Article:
Following the commencement of the Consumer Rights Act
2015 (CRA), the Competition and Markets Authority (CMA) has
recently issued a series of short-form guides, designed to help
small businesses navigate the compliance requirements associated
with the new legislation.
This new guidance is likely to be of particular use to any
consumer-facing ecommerce businesses that may still be getting to
grips with the requirements of the CRA.
By way of reminder:
the CRA came into force on 1 October 2015 and applies to
contracts made between business and consumers.
A "consumer" is an individual "acting for
purposes wholly or mainly outside of that individual's trade,
business, craft or profession".
A term will be unfair if it causes a significant imbalance in
the parties' rights and obligations under the contract to the
detriment of the consumer. Businesses should take particular care
in relation to terms which significantly limit the business's
liability, impose disproportionate sanctions for contractual breach
or which provide for unilateral or one-sided variation or
In considering whether a contractual term is fair,
consideration will be given to the term itself, its context within
the contract and the circumstances surrounding the contract at the
time the relevant term was agreed.
Terms describing the main subject matter of the contract and
those which set the price are not subject to the fairness
If a contractual term is unfair then it will not be legally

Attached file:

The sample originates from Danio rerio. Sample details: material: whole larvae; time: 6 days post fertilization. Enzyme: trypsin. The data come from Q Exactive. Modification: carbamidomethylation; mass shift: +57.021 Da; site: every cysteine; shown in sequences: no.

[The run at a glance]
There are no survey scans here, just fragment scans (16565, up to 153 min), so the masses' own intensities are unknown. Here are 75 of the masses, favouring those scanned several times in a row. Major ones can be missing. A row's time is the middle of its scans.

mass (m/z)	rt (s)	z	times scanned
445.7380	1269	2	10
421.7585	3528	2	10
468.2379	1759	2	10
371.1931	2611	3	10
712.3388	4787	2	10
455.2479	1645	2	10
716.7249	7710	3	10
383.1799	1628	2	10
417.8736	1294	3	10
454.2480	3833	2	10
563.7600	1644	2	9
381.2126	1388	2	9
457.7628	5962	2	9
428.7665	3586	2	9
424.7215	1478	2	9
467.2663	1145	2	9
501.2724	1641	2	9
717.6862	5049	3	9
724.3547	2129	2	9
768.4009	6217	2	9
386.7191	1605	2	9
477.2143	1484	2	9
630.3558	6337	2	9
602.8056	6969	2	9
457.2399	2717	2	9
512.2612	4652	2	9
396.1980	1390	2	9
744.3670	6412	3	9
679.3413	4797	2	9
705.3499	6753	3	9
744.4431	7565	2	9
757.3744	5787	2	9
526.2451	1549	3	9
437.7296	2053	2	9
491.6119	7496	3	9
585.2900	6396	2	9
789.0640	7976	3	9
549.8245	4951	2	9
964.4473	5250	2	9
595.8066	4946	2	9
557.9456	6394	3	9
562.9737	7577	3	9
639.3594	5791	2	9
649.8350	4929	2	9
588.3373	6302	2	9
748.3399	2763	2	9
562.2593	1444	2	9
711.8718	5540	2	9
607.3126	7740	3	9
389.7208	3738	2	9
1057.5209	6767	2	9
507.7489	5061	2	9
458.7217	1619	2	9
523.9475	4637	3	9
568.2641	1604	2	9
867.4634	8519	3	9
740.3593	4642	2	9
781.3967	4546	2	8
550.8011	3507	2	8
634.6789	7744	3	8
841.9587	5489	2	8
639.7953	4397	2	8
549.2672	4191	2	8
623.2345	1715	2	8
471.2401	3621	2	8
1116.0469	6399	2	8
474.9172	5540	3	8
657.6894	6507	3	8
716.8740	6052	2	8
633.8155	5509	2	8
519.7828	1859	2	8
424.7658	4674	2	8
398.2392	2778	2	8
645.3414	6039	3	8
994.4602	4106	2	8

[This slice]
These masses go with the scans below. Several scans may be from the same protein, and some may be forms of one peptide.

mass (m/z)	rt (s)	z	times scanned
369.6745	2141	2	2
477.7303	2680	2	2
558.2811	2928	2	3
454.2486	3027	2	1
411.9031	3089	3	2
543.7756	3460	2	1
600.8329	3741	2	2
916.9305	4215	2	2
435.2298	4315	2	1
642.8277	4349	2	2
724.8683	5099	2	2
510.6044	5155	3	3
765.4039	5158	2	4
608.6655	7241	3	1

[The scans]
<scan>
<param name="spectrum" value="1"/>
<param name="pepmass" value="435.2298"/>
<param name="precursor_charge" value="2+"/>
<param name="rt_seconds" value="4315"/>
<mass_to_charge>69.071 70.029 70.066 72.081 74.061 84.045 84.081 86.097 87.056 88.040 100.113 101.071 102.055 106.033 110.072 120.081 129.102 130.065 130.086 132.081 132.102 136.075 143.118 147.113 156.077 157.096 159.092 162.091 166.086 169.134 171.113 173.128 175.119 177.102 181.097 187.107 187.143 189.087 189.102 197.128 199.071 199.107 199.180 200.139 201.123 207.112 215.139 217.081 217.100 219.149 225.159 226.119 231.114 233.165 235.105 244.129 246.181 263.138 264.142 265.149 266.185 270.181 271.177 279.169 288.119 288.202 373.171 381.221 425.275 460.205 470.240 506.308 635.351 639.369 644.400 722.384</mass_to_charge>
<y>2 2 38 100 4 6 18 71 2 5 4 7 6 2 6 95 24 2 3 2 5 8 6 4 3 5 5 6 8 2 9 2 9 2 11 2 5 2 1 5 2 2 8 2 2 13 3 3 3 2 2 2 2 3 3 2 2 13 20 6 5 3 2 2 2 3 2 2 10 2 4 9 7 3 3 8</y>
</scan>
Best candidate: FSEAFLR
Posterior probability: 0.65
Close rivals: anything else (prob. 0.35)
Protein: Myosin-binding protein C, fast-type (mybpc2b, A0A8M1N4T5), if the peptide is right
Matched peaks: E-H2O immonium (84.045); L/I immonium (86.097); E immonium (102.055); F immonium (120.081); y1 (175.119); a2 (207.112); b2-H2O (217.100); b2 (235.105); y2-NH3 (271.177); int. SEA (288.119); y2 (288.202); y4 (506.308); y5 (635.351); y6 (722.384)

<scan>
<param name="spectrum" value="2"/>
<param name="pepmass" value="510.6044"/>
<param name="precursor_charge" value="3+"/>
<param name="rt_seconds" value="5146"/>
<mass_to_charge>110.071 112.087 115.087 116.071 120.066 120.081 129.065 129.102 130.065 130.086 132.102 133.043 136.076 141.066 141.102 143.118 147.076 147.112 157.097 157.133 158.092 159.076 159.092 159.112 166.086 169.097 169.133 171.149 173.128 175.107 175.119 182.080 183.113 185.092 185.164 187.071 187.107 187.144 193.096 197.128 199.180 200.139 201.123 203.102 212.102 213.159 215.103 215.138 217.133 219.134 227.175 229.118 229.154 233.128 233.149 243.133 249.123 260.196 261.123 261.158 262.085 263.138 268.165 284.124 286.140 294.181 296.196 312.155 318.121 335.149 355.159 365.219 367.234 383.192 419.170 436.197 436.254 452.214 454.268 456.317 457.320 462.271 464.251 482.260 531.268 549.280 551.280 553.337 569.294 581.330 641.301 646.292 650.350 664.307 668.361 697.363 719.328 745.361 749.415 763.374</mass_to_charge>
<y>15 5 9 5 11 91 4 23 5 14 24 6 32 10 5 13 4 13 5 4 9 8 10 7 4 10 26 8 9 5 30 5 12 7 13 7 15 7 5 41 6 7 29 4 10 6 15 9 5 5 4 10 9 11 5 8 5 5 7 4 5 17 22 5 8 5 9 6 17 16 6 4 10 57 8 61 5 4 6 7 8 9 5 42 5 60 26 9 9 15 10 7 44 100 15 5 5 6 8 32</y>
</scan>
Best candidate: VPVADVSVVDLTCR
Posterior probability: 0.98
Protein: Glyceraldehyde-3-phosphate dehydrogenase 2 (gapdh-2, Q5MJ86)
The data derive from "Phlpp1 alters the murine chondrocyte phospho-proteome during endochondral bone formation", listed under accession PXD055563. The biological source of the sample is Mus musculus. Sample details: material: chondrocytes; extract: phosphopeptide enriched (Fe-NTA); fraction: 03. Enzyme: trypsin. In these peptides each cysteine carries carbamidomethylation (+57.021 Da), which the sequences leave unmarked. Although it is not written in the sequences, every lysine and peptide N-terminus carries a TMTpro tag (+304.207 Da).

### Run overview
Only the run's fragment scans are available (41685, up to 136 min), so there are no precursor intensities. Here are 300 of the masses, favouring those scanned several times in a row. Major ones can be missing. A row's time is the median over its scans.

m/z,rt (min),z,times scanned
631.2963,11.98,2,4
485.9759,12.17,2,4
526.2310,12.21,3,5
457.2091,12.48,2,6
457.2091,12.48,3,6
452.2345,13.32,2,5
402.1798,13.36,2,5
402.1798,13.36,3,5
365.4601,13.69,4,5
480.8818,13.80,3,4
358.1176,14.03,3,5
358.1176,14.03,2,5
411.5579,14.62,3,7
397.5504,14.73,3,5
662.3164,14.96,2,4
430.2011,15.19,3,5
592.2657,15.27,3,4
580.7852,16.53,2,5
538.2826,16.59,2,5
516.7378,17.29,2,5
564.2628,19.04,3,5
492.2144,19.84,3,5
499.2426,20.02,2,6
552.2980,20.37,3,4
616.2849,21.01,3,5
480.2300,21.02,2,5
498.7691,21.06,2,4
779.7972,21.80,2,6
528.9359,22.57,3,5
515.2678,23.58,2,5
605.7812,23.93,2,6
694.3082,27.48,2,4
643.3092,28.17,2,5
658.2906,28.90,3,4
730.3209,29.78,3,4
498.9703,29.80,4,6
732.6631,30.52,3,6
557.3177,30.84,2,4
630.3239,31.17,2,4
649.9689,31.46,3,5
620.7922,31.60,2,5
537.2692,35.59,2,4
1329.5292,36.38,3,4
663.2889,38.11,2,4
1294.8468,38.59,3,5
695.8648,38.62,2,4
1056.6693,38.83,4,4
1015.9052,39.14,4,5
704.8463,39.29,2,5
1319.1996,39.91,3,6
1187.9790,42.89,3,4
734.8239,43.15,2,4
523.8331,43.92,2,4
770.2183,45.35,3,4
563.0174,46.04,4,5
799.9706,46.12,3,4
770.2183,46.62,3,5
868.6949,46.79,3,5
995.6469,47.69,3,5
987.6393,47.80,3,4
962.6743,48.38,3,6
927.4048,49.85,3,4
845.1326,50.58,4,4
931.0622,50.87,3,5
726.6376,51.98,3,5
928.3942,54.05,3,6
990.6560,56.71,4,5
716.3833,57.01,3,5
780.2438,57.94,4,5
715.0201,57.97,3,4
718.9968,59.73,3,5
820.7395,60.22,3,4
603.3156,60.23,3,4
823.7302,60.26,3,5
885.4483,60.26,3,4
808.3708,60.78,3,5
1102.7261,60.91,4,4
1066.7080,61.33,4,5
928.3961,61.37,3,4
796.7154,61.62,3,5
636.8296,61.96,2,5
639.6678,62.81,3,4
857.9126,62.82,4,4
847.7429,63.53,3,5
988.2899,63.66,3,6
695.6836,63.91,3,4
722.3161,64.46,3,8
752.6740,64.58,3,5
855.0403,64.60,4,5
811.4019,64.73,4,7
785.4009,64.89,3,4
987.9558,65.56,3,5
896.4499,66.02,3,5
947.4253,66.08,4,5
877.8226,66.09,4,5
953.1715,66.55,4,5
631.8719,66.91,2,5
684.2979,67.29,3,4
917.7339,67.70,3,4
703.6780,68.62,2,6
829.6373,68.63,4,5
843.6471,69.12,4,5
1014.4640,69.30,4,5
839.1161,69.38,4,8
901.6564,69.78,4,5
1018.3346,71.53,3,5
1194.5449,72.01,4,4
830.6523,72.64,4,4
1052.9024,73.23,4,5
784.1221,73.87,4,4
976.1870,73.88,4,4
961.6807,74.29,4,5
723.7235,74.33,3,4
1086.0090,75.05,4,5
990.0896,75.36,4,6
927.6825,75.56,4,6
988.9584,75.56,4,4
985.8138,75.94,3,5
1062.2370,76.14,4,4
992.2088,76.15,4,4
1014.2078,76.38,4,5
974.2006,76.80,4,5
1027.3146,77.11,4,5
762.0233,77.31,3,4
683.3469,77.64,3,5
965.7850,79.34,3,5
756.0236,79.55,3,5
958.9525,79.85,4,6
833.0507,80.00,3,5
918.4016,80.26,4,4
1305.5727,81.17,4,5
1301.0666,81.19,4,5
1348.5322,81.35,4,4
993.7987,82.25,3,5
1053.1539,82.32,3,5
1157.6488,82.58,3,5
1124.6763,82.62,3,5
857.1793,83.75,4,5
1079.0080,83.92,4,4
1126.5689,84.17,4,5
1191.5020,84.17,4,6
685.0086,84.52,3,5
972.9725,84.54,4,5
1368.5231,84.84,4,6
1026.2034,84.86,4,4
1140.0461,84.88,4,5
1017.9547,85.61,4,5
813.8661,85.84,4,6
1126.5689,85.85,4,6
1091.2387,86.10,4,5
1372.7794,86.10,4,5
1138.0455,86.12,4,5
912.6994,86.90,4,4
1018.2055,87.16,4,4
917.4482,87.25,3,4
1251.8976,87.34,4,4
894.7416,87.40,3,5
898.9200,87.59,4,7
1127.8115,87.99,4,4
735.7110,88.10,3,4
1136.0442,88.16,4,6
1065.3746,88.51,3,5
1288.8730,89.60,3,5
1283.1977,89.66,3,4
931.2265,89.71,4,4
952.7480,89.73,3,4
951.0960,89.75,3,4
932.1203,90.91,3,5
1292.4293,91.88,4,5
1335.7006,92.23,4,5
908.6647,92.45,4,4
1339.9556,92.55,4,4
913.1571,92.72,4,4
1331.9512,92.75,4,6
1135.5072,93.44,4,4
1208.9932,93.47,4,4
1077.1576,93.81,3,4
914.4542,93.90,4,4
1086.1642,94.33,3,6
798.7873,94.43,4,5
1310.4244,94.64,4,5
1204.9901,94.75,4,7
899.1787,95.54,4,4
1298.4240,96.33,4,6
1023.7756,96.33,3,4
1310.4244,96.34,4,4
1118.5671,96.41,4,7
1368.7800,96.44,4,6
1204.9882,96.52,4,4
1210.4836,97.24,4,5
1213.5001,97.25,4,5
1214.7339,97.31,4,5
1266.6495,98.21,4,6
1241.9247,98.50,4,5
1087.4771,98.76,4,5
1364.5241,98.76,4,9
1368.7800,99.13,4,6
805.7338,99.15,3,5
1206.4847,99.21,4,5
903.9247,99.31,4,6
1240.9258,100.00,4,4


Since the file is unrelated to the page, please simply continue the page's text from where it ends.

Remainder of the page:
binding on the consumer (although the customer may choose at its
discretion to rely on the term). Enforcement bodies such as the CMA
and Trading Standards may also take action to stop the term being
used going forward.
Taking the form of short, illustrated fact sheets, the series of guides explain the importance of
using fair and clear terms when dealing with consumers. There
is a useful "myth-busting" section which debunks some of
the commonly held misconceptions about contract terms and handy
guidance which discusses the types of terms which may be unfair
(along with tips to avoid this). Topics covered in the series
include: "Cancelling a contract: when and how",
"Responsibility if things go wrong" and
"Subscriptions and automatic rollovers".
As well as updating existing law on the use of unfair terms, the
CRA also introduced new rights and remedies for consumers where
goods, services or digital content are not of satisfactory quality,
not fit for purpose or not as described. Further guidance on the
practical implications of the legislation can be found in our
previous articles on this topic:
The prospect of an internal investigation raises many thorny issues. This presentation will canvass some of the potential triggering events, and discuss how to structure an investigation, retain forensic assistance and manage the inevitable ethical issues that will arise.
From the boardroom to the shop floor, effective organizations recognize the value of having a diverse workplace. This presentation will explore effective strategies to promote diversity, defeat bias and encourage a broader community outlook.
Staying local but going global presents its challenges. Gowling WLG lawyers offer an international roundtable on doing business in the U.K., France, Germany, China and Russia. This three-hour session will videoconference in lawyers from around the world to discuss business and intellectual property hurdles.
Under the Income Tax Act, the Employment Insurance Act, and the Excise Tax Act, a director of a corporation is jointly and severally liable for a corporation's failure to deduct and remit source deductions or GST.
Under the Income Tax Act, the Employment Insurance Act, the Canada Pension Plan Act and the Excise Tax Act, a director of a corporation is jointly and severally liable for a corporation's failure to deduct and remit source deductions.
Register for Access and our Free Biweekly Alert for
This service is completely free. Access 250,000 archived articles from 100+ countries and get a personalised email twice a week covering developments (and yes, our lawyers like to think you’ve read our Disclaimer).